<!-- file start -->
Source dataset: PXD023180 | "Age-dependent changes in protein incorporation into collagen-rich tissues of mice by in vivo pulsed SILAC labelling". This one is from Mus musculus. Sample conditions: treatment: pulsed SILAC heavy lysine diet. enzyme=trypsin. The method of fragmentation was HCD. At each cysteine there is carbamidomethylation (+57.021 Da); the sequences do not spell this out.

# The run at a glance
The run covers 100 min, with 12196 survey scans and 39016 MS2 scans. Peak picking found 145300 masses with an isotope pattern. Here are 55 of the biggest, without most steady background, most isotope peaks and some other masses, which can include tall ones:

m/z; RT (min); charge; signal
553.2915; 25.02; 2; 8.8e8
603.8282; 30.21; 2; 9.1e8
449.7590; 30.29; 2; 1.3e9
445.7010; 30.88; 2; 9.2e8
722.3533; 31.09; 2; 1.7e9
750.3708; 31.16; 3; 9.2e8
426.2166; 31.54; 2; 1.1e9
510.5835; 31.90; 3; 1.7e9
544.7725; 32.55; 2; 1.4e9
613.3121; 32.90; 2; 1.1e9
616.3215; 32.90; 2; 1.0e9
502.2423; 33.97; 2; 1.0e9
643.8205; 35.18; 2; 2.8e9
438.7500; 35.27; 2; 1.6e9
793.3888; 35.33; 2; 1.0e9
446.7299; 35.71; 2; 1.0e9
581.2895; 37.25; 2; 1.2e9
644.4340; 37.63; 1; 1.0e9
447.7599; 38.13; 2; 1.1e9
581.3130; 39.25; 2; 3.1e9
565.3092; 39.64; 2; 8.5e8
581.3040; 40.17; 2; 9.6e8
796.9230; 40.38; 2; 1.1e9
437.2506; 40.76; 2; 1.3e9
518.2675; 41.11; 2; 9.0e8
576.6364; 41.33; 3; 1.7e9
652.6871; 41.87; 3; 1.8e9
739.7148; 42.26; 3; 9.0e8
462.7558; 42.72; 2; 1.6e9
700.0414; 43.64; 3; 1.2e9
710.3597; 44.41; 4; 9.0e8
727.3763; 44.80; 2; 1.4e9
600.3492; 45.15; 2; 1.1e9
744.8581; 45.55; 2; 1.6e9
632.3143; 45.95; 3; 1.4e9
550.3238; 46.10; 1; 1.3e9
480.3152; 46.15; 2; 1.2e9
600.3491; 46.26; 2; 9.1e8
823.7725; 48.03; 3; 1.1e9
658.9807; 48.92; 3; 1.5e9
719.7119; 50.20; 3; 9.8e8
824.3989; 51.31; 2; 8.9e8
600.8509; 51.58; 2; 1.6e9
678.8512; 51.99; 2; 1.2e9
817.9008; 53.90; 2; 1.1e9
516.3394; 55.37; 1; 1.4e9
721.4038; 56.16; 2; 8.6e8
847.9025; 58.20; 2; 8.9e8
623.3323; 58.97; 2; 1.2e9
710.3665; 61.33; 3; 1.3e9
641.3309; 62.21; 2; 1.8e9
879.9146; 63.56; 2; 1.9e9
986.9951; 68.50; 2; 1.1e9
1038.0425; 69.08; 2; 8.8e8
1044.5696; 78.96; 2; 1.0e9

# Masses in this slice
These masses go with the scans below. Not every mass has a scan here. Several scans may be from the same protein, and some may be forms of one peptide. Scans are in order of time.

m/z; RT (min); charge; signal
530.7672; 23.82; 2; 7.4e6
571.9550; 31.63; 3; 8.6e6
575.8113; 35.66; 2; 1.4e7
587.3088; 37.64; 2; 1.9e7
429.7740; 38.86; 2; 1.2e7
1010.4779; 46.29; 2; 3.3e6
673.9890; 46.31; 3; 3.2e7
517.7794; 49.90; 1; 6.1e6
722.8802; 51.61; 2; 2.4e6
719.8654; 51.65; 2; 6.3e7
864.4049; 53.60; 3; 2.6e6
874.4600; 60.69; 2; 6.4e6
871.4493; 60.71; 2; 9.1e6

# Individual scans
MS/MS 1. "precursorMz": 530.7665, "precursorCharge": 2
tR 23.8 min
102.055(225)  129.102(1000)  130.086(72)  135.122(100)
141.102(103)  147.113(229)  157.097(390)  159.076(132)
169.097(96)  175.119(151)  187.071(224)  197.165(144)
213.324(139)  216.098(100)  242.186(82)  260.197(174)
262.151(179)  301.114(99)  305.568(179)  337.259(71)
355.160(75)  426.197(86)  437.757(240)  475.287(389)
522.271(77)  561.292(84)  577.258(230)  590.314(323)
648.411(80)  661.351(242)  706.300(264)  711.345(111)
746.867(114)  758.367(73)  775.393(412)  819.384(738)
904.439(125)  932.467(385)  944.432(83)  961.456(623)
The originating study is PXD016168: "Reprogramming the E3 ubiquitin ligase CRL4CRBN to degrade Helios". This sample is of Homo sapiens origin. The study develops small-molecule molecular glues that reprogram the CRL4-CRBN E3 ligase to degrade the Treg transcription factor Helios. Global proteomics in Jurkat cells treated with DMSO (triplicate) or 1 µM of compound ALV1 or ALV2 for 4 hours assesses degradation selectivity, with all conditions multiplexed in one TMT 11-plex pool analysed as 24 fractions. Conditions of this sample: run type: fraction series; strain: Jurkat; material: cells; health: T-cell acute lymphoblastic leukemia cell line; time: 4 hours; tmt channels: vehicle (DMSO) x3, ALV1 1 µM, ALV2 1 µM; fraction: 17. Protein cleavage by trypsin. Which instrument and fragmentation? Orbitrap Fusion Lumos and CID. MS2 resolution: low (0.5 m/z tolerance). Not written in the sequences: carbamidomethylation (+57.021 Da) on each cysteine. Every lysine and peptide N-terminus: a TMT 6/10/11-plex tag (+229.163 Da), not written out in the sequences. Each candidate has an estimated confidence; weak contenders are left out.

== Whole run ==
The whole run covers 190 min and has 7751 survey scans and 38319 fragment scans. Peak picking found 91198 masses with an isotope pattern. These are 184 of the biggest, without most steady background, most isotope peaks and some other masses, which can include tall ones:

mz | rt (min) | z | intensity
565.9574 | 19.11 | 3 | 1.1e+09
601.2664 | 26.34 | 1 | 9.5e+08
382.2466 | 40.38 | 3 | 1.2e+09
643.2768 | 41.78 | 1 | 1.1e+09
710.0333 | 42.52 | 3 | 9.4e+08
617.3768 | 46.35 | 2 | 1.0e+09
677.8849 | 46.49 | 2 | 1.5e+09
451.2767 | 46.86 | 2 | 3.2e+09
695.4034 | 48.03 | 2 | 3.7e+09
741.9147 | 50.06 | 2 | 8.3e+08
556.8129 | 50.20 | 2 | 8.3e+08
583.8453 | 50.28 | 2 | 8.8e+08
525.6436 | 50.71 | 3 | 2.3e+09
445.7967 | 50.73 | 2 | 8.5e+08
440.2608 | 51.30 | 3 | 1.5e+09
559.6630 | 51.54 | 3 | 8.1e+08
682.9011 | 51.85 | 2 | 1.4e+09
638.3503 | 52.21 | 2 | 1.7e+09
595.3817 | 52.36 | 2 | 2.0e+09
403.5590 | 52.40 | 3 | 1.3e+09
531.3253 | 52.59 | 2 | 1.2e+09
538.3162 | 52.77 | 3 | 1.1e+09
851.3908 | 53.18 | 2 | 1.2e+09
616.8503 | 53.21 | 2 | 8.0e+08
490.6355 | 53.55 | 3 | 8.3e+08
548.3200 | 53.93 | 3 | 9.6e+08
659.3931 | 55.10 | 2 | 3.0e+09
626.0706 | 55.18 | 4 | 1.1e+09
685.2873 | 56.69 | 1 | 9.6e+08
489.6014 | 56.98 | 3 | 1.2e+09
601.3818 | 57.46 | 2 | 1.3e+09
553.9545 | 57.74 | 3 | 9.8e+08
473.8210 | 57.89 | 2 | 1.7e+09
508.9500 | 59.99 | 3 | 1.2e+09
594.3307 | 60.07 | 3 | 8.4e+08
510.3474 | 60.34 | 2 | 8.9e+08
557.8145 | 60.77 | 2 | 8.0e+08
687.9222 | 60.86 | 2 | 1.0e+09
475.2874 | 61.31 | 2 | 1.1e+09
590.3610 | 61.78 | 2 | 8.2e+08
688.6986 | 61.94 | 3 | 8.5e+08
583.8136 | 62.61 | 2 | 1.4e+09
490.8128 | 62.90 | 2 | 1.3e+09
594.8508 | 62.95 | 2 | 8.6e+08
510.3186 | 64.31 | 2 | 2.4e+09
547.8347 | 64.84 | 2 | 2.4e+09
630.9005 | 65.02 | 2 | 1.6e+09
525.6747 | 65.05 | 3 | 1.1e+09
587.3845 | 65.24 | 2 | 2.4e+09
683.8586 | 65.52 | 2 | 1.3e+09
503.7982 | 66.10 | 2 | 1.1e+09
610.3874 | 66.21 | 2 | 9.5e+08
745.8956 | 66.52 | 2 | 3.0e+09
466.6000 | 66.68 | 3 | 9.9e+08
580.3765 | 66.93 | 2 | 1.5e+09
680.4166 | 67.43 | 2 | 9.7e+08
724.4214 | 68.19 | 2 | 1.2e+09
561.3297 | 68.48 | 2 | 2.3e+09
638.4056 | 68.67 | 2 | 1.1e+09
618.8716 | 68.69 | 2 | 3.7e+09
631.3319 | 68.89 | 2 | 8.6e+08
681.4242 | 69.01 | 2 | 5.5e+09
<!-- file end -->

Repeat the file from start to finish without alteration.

Source dataset: PXD023180 | "Age-dependent changes in protein incorporation into collagen-rich tissues of mice by in vivo pulsed SILAC labelling". This one is from Mus musculus. Sample conditions: treatment: pulsed SILAC heavy lysine diet. enzyme=trypsin. The method of fragmentation was HCD. At each cysteine there is carbamidomethylation (+57.021 Da); the sequences do not spell this out.

# The run at a glance
The run covers 100 min, with 12196 survey scans and 39016 MS2 scans. Peak picking found 145300 masses with an isotope pattern. Here are 55 of the biggest, without most steady background, most isotope peaks and some other masses, which can include tall ones:

m/z; RT (min); charge; signal
553.2915; 25.02; 2; 8.8e8
603.8282; 30.21; 2; 9.1e8
449.7590; 30.29; 2; 1.3e9
445.7010; 30.88; 2; 9.2e8
722.3533; 31.09; 2; 1.7e9
750.3708; 31.16; 3; 9.2e8
426.2166; 31.54; 2; 1.1e9
510.5835; 31.90; 3; 1.7e9
544.7725; 32.55; 2; 1.4e9
613.3121; 32.90; 2; 1.1e9
616.3215; 32.90; 2; 1.0e9
502.2423; 33.97; 2; 1.0e9
643.8205; 35.18; 2; 2.8e9
438.7500; 35.27; 2; 1.6e9
793.3888; 35.33; 2; 1.0e9
446.7299; 35.71; 2; 1.0e9
581.2895; 37.25; 2; 1.2e9
644.4340; 37.63; 1; 1.0e9
447.7599; 38.13; 2; 1.1e9
581.3130; 39.25; 2; 3.1e9
565.3092; 39.64; 2; 8.5e8
581.3040; 40.17; 2; 9.6e8
796.9230; 40.38; 2; 1.1e9
437.2506; 40.76; 2; 1.3e9
518.2675; 41.11; 2; 9.0e8
576.6364; 41.33; 3; 1.7e9
652.6871; 41.87; 3; 1.8e9
739.7148; 42.26; 3; 9.0e8
462.7558; 42.72; 2; 1.6e9
700.0414; 43.64; 3; 1.2e9
710.3597; 44.41; 4; 9.0e8
727.3763; 44.80; 2; 1.4e9
600.3492; 45.15; 2; 1.1e9
744.8581; 45.55; 2; 1.6e9
632.3143; 45.95; 3; 1.4e9
550.3238; 46.10; 1; 1.3e9
480.3152; 46.15; 2; 1.2e9
600.3491; 46.26; 2; 9.1e8
823.7725; 48.03; 3; 1.1e9
658.9807; 48.92; 3; 1.5e9
719.7119; 50.20; 3; 9.8e8
824.3989; 51.31; 2; 8.9e8
600.8509; 51.58; 2; 1.6e9
678.8512; 51.99; 2; 1.2e9
817.9008; 53.90; 2; 1.1e9
516.3394; 55.37; 1; 1.4e9
721.4038; 56.16; 2; 8.6e8
847.9025; 58.20; 2; 8.9e8
623.3323; 58.97; 2; 1.2e9
710.3665; 61.33; 3; 1.3e9
641.3309; 62.21; 2; 1.8e9
879.9146; 63.56; 2; 1.9e9
986.9951; 68.50; 2; 1.1e9
1038.0425; 69.08; 2; 8.8e8
1044.5696; 78.96; 2; 1.0e9

# Masses in this slice
These masses go with the scans below. Not every mass has a scan here. Several scans may be from the same protein, and some may be forms of one peptide. Scans are in order of time.

m/z; RT (min); charge; signal
530.7672; 23.82; 2; 7.4e6
571.9550; 31.63; 3; 8.6e6
575.8113; 35.66; 2; 1.4e7
587.3088; 37.64; 2; 1.9e7
429.7740; 38.86; 2; 1.2e7
1010.4779; 46.29; 2; 3.3e6
673.9890; 46.31; 3; 3.2e7
517.7794; 49.90; 1; 6.1e6
722.8802; 51.61; 2; 2.4e6
719.8654; 51.65; 2; 6.3e7
864.4049; 53.60; 3; 2.6e6
874.4600; 60.69; 2; 6.4e6
871.4493; 60.71; 2; 9.1e6

# Individual scans
MS/MS 1. "precursorMz": 530.7665, "precursorCharge": 2
tR 23.8 min
102.055(225)  129.102(1000)  130.086(72)  135.122(100)
141.102(103)  147.113(229)  157.097(390)  159.076(132)
169.097(96)  175.119(151)  187.071(224)  197.165(144)
213.324(139)  216.098(100)  242.186(82)  260.197(174)
262.151(179)  301.114(99)  305.568(179)  337.259(71)
355.160(75)  426.197(86)  437.757(240)  475.287(389)
522.271(77)  561.292(84)  577.258(230)  590.314(323)
648.411(80)  661.351(242)  706.300(264)  711.345(111)
746.867(114)  758.367(73)  775.393(412)  819.384(738)
904.439(125)  932.467(385)  944.432(83)  961.456(623)
The originating study is PXD016168: "Reprogramming the E3 ubiquitin ligase CRL4CRBN to degrade Helios". This sample is of Homo sapiens origin. The study develops small-molecule molecular glues that reprogram the CRL4-CRBN E3 ligase to degrade the Treg transcription factor Helios. Global proteomics in Jurkat cells treated with DMSO (triplicate) or 1 µM of compound ALV1 or ALV2 for 4 hours assesses degradation selectivity, with all conditions multiplexed in one TMT 11-plex pool analysed as 24 fractions. Conditions of this sample: run type: fraction series; strain: Jurkat; material: cells; health: T-cell acute lymphoblastic leukemia cell line; time: 4 hours; tmt channels: vehicle (DMSO) x3, ALV1 1 µM, ALV2 1 µM; fraction: 17. Protein cleavage by trypsin. Which instrument and fragmentation? Orbitrap Fusion Lumos and CID. MS2 resolution: low (0.5 m/z tolerance). Not written in the sequences: carbamidomethylation (+57.021 Da) on each cysteine. Every lysine and peptide N-terminus: a TMT 6/10/11-plex tag (+229.163 Da), not written out in the sequences. Each candidate has an estimated confidence; weak contenders are left out.

== Whole run ==
The whole run covers 190 min and has 7751 survey scans and 38319 fragment scans. Peak picking found 91198 masses with an isotope pattern. These are 184 of the biggest, without most steady background, most isotope peaks and some other masses, which can include tall ones:

mz | rt (min) | z | intensity
565.9574 | 19.11 | 3 | 1.1e+09
601.2664 | 26.34 | 1 | 9.5e+08
382.2466 | 40.38 | 3 | 1.2e+09
643.2768 | 41.78 | 1 | 1.1e+09
710.0333 | 42.52 | 3 | 9.4e+08
617.3768 | 46.35 | 2 | 1.0e+09
677.8849 | 46.49 | 2 | 1.5e+09
451.2767 | 46.86 | 2 | 3.2e+09
695.4034 | 48.03 | 2 | 3.7e+09
741.9147 | 50.06 | 2 | 8.3e+08
556.8129 | 50.20 | 2 | 8.3e+08
583.8453 | 50.28 | 2 | 8.8e+08
525.6436 | 50.71 | 3 | 2.3e+09
445.7967 | 50.73 | 2 | 8.5e+08
440.2608 | 51.30 | 3 | 1.5e+09
559.6630 | 51.54 | 3 | 8.1e+08
682.9011 | 51.85 | 2 | 1.4e+09
638.3503 | 52.21 | 2 | 1.7e+09
595.3817 | 52.36 | 2 | 2.0e+09
403.5590 | 52.40 | 3 | 1.3e+09
531.3253 | 52.59 | 2 | 1.2e+09
538.3162 | 52.77 | 3 | 1.1e+09
851.3908 | 53.18 | 2 | 1.2e+09
616.8503 | 53.21 | 2 | 8.0e+08
490.6355 | 53.55 | 3 | 8.3e+08
548.3200 | 53.93 | 3 | 9.6e+08
659.3931 | 55.10 | 2 | 3.0e+09
626.0706 | 55.18 | 4 | 1.1e+09
685.2873 | 56.69 | 1 | 9.6e+08
489.6014 | 56.98 | 3 | 1.2e+09
601.3818 | 57.46 | 2 | 1.3e+09
553.9545 | 57.74 | 3 | 9.8e+08
473.8210 | 57.89 | 2 | 1.7e+09
508.9500 | 59.99 | 3 | 1.2e+09
594.3307 | 60.07 | 3 | 8.4e+08
510.3474 | 60.34 | 2 | 8.9e+08
557.8145 | 60.77 | 2 | 8.0e+08
687.9222 | 60.86 | 2 | 1.0e+09
475.2874 | 61.31 | 2 | 1.1e+09
590.3610 | 61.78 | 2 | 8.2e+08
688.6986 | 61.94 | 3 | 8.5e+08
583.8136 | 62.61 | 2 | 1.4e+09
490.8128 | 62.90 | 2 | 1.3e+09
594.8508 | 62.95 | 2 | 8.6e+08
510.3186 | 64.31 | 2 | 2.4e+09
547.8347 | 64.84 | 2 | 2.4e+09
630.9005 | 65.02 | 2 | 1.6e+09
525.6747 | 65.05 | 3 | 1.1e+09
587.3845 | 65.24 | 2 | 2.4e+09
683.8586 | 65.52 | 2 | 1.3e+09
503.7982 | 66.10 | 2 | 1.1e+09
610.3874 | 66.21 | 2 | 9.5e+08
745.8956 | 66.52 | 2 | 3.0e+09
466.6000 | 66.68 | 3 | 9.9e+08
580.3765 | 66.93 | 2 | 1.5e+09
680.4166 | 67.43 | 2 | 9.7e+08
724.4214 | 68.19 | 2 | 1.2e+09
561.3297 | 68.48 | 2 | 2.3e+09
638.4056 | 68.67 | 2 | 1.1e+09
618.8716 | 68.69 | 2 | 3.7e+09
631.3319 | 68.89 | 2 | 8.6e+08
681.4242 | 69.01 | 2 | 5.5e+09